Have you continued training or sought training since getting your CCW?

This is a discussion on Have you continued training or sought training since getting your CCW? within the Defensive Carry & Tactical Training forums, part of the Defensive Carry Discussions category; I get 'amped up' every time I get to pull the trigger (range and plunking time). Getting shot at 'is highly overrated!' I've had enough ...

View Poll Results: Have you continued or sought training since getting your CCW?

Voters
62. You may not vote on this poll
  • Yes, I realistically train on a regular basis.

    48 77.42%
  • I train sometimes nothing really physical though.

    9 14.52%
  • No need to train further I am comfortable in my ability and not trying to be Rambo.

    5 8.06%
Page 2 of 2 FirstFirst 12
Results 16 to 21 of 21
Like Tree3Likes

Thread: Have you continued training or sought training since getting your CCW?

  1. #16
    VIP Member
    Array ANGLICO's Avatar
    Join Date
    Mar 2012
    Location
    I'm the guy next door that is polite, but does not tell you crap.
    Posts
    3,500
    I get 'amped up' every time I get to pull the trigger (range and plunking time). Getting shot at 'is highly overrated!' I've had enough of that.

    When the hammer drops, you will fight like you are trained to. Everything is situational I guess. Kind of why I turned down a job in Detroit, wrong situation for me.
    Socialism Kills! Time proven, with a very large body count! We are a Constitutional Republic....... not a Democracy, get it correct!

    Don't be mistaken for a Gecko45: http://lonelymachines.org/mall-ninjas/

    Watch: http://www.youtube.com/watch?v=14qTdp-Dd30

    ANGLICO Images

  2. Remove Ads

  3. #17
    Member Array hrufrdr1's Avatar
    Join Date
    Nov 2011
    Location
    Springfield, MO
    Posts
    176
    I'm planning on taking training with Clint Smith at Thunder Ranch next summer. This summer, I'm going to Tactical Response in Camden, TN with James Yeager. Hopefully I'll get to go to Vickers or Hackethorn down the road.

  4. #18
    Senior Member Array DoctorBob's Avatar
    Join Date
    Jun 2010
    Location
    Florida
    Posts
    581
    owning a fiddle does not make you a concert violinist...

    I train religiously (almost), I've taken IDPA and NRA SO courses, I shoot IDPA and Steel regularly, there are fortunately some world class champion shooters in Central Florida and I've taken and am taking private and group lessons. I do regular dry fire and range practice. I probably have a gun in my hand for training and practice about 6 hours per week on average.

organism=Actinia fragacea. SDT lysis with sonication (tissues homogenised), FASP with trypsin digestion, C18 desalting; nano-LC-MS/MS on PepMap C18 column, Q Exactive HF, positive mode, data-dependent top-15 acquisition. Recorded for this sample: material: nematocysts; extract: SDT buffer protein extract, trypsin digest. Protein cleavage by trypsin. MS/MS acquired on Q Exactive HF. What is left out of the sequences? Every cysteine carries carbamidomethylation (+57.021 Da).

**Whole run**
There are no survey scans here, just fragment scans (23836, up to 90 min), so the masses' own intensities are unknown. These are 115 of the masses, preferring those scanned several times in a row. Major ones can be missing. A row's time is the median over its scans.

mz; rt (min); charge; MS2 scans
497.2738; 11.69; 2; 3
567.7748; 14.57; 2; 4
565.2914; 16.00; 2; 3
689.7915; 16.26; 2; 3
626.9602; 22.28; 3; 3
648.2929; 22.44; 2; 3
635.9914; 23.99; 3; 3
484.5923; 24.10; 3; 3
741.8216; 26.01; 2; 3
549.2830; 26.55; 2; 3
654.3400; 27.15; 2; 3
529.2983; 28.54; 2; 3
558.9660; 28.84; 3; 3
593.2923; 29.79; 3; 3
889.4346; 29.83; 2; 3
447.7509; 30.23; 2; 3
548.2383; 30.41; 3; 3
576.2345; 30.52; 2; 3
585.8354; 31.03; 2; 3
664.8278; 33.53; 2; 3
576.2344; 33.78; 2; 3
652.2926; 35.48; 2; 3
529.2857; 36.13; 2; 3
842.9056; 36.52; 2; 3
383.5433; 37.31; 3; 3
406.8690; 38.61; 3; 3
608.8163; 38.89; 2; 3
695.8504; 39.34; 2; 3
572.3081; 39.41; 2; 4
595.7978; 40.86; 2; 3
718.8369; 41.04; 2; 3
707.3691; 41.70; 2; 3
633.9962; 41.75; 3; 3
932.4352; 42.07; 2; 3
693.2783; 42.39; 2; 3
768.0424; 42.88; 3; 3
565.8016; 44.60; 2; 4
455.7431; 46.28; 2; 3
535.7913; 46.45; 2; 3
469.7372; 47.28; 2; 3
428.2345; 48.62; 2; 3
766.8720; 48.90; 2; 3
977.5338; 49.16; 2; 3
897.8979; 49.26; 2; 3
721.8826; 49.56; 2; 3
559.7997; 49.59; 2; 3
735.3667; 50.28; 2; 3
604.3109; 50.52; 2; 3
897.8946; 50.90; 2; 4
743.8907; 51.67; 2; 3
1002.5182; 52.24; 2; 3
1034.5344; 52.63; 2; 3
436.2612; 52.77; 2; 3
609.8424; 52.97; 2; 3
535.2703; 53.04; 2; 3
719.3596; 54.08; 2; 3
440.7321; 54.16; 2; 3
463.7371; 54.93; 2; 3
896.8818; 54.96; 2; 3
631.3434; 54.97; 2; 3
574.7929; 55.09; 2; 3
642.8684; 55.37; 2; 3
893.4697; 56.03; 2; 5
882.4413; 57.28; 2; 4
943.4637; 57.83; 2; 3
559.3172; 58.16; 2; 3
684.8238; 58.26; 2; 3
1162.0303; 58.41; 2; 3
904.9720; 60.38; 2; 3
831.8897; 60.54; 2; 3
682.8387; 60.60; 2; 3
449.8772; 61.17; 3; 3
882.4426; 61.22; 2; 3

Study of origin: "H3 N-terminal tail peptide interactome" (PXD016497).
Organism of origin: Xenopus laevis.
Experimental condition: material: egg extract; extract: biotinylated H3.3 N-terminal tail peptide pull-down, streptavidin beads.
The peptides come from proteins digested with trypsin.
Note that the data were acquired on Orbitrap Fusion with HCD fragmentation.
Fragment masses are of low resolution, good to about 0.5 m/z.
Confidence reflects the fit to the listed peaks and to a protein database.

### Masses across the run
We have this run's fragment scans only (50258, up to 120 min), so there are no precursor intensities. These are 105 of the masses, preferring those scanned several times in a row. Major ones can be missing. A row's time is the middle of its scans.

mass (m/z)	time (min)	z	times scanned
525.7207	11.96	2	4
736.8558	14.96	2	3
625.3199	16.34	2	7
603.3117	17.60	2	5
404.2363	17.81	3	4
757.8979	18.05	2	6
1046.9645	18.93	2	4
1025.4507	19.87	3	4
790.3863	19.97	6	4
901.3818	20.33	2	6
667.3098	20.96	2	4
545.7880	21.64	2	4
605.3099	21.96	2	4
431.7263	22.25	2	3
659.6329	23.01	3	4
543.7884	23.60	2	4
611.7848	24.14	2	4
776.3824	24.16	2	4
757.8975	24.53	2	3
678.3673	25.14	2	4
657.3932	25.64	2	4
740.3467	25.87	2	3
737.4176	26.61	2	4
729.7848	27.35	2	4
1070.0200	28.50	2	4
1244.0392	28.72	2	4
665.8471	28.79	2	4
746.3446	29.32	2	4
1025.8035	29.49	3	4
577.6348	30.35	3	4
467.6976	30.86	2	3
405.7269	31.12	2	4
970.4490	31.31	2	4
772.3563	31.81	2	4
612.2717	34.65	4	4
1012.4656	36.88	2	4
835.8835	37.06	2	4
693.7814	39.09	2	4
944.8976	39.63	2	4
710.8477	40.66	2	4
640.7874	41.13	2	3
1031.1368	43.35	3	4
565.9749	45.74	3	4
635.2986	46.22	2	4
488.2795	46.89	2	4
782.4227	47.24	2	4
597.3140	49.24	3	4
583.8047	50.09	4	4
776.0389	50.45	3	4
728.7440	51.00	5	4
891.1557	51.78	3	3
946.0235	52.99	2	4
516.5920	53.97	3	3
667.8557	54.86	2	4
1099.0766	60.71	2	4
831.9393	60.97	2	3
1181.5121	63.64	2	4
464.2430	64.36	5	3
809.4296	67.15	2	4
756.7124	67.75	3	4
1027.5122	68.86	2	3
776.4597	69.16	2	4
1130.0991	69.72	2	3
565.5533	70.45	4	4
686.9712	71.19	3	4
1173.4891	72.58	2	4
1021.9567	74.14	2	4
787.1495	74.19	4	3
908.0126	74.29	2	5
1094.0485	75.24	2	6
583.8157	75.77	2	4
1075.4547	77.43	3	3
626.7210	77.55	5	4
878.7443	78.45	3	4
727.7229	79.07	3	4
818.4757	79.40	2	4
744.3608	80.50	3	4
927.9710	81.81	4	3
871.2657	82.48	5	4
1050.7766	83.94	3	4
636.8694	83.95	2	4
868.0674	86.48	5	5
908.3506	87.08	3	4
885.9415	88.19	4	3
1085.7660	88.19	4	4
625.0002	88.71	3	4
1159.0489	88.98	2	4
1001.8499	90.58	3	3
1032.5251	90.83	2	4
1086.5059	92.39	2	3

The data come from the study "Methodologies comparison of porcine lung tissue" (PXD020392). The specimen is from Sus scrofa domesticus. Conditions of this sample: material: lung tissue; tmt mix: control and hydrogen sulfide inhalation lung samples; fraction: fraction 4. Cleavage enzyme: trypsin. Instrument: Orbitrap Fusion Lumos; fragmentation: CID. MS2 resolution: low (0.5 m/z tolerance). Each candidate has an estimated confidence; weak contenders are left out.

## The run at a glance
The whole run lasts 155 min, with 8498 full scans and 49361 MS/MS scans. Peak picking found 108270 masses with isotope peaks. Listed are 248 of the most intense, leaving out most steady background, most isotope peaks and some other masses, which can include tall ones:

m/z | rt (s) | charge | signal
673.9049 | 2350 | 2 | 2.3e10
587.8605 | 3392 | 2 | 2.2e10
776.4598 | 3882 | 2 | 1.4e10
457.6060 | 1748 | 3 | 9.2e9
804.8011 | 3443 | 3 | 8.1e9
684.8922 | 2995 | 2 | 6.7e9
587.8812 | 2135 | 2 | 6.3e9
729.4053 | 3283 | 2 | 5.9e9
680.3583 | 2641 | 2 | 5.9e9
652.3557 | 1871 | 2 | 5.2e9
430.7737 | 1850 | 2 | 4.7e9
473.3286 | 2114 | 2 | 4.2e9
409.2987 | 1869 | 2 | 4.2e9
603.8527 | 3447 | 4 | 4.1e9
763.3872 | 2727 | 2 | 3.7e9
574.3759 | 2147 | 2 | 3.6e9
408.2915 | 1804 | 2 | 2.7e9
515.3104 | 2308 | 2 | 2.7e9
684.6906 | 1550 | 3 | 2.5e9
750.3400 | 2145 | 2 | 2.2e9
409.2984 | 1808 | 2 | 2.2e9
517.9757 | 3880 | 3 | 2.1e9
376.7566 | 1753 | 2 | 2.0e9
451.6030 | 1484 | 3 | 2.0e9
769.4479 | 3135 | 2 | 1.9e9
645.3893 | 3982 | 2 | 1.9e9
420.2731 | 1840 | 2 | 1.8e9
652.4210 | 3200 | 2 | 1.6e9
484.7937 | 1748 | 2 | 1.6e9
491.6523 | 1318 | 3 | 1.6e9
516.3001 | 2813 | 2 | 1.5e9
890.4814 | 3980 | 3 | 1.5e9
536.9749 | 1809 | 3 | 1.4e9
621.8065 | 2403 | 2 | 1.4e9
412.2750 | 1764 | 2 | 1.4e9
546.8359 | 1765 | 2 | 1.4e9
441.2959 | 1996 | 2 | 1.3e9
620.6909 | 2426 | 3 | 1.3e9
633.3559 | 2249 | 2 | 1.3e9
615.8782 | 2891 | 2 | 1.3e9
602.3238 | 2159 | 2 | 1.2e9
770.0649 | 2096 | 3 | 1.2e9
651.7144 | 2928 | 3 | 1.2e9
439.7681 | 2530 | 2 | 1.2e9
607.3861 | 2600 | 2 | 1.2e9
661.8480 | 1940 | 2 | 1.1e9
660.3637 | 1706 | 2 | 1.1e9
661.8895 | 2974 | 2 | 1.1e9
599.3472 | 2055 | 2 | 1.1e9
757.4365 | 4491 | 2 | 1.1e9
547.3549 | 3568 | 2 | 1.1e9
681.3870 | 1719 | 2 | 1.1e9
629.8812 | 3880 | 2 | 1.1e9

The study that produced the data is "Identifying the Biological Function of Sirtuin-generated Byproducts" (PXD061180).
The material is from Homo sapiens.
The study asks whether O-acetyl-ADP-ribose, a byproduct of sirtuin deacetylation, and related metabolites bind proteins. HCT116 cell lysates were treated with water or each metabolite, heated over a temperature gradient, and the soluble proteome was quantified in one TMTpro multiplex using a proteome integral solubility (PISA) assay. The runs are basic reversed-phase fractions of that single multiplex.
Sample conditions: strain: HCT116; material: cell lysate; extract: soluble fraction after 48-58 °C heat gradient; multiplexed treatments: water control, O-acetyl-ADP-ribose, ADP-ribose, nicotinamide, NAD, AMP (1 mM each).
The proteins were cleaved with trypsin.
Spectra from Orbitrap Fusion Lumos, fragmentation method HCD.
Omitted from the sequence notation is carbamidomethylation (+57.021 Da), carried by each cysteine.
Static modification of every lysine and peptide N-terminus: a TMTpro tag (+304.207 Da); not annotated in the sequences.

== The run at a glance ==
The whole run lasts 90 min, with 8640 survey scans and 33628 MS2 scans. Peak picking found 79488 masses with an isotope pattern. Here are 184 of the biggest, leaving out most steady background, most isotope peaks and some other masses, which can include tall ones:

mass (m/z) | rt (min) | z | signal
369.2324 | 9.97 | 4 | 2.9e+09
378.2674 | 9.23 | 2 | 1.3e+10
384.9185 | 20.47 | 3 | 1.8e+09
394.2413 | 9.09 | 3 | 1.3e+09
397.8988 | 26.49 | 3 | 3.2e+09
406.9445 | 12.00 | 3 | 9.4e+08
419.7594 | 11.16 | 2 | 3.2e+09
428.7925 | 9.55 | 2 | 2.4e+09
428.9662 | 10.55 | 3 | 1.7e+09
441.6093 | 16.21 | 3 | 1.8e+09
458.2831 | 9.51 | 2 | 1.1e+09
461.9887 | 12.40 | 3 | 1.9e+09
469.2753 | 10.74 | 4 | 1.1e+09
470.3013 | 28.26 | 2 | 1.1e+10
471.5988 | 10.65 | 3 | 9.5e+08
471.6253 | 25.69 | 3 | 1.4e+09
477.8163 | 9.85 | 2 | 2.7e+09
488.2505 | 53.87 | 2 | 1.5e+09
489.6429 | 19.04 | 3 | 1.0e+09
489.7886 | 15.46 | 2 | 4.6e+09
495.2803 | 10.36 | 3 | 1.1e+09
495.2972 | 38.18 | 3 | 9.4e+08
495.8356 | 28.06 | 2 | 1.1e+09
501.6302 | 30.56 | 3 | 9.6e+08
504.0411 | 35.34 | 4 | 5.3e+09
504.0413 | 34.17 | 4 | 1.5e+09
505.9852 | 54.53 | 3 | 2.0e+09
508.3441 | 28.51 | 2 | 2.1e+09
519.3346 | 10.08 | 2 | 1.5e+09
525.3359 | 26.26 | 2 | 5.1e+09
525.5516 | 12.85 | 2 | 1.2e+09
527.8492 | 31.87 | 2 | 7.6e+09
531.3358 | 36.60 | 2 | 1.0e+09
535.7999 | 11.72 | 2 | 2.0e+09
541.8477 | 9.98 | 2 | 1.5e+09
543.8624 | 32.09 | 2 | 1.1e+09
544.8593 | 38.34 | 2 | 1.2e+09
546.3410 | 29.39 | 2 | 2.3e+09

I do NOT understand how people can just get a CWFL and then not train to use it effectively. I've bee trying to get my son down here to take a massad Ayoob course but scheduling has been a problem. Hopefully next year....
    'Guerir quelquefois, soulager souvent, consoler toujours.'

    "Socialism never took root in America because the poor see themselves not as an exploited proletariat but as temporarily embarrassed millionaires." (John Steinbeck)

    Good health actually just means dying at the slowest possible rate.

  5. #19
    Ex Member Array Armey's Avatar
    Join Date
    Nov 2011
    Location
    Wisconsin
    Posts
    141
    if your serious enough to have the CCW, then you must be serious enough to have at least have the basics in gun safety and handling.

    Not being a gun person or hunter myself, I would never feel confortable in the sense of safe use and handling with just the basics. In Wisconsin, we do not have a requirement for shooting in obtaining the CCW, only a minimum of class room training. Not adequate for gun ownership much less personal protection.

  6. #20
    Moderator
    Array Bark'n's Avatar
    Join Date
    Apr 2007
    Location
    West Central Missouri
    Posts
    9,917
    I try to attend some sort of advanced shooting course every couple years.

    With a few close friends we try to do realistic scenario training every couple of months or so on private property ranges. Barricade shooting, moving targets, shooting on the move, prone, seated, weapon retention drills, disarming techniques, etc.

    Then there is my regular range training for accuracy. I try to so some sort of in home dry fire training at least every week working on the draw and trigger control.
    -Bark'n
    Semper Fi


    "The gun is the great equalizer... For it is the gun, that allows the meek to repel the monsters; Whom are bigger, stronger and without conscience, prey on those who without one, would surely perish."

  7. #21
    New Member Array 45tacman's Avatar
    Join Date
    Apr 2012
    Location
    CT
    Posts
    5
    1st Sgt. I like your response. I agree with the holistic approach to training as I do the exact same. Training is both physical and mental. I do dryfire drills that allow me to increase speed through muscle memory training and continue to take professional combat and tactical training courses. I read books on techniques, mindset and legalities of lethal force so I can prepare myself as much as possible for the situation that I hope never comes.

    On top of all you mentioned I also shoot competitively in IDPA matches. I like the real world scenario stages and the stress of competition. It's amazing what a little stress will expose in your technique and mental preparedness.

Page 2 of 2 FirstFirst 12

Links

Posting Permissions

  • You may not post new threads
  • You may not post replies
  • You may not post attachments
  • You may not edit your posts
  •  

Search tags for this page

ccw continued training wisconsin

,

ccw florence diacount

,

getting your ccw

,

gorssman talk on ccw

,

non tactical ccw tactical bag forums

,

slow fire training for ccw

,

weapons of vip protection

Click on a term to search for related topics.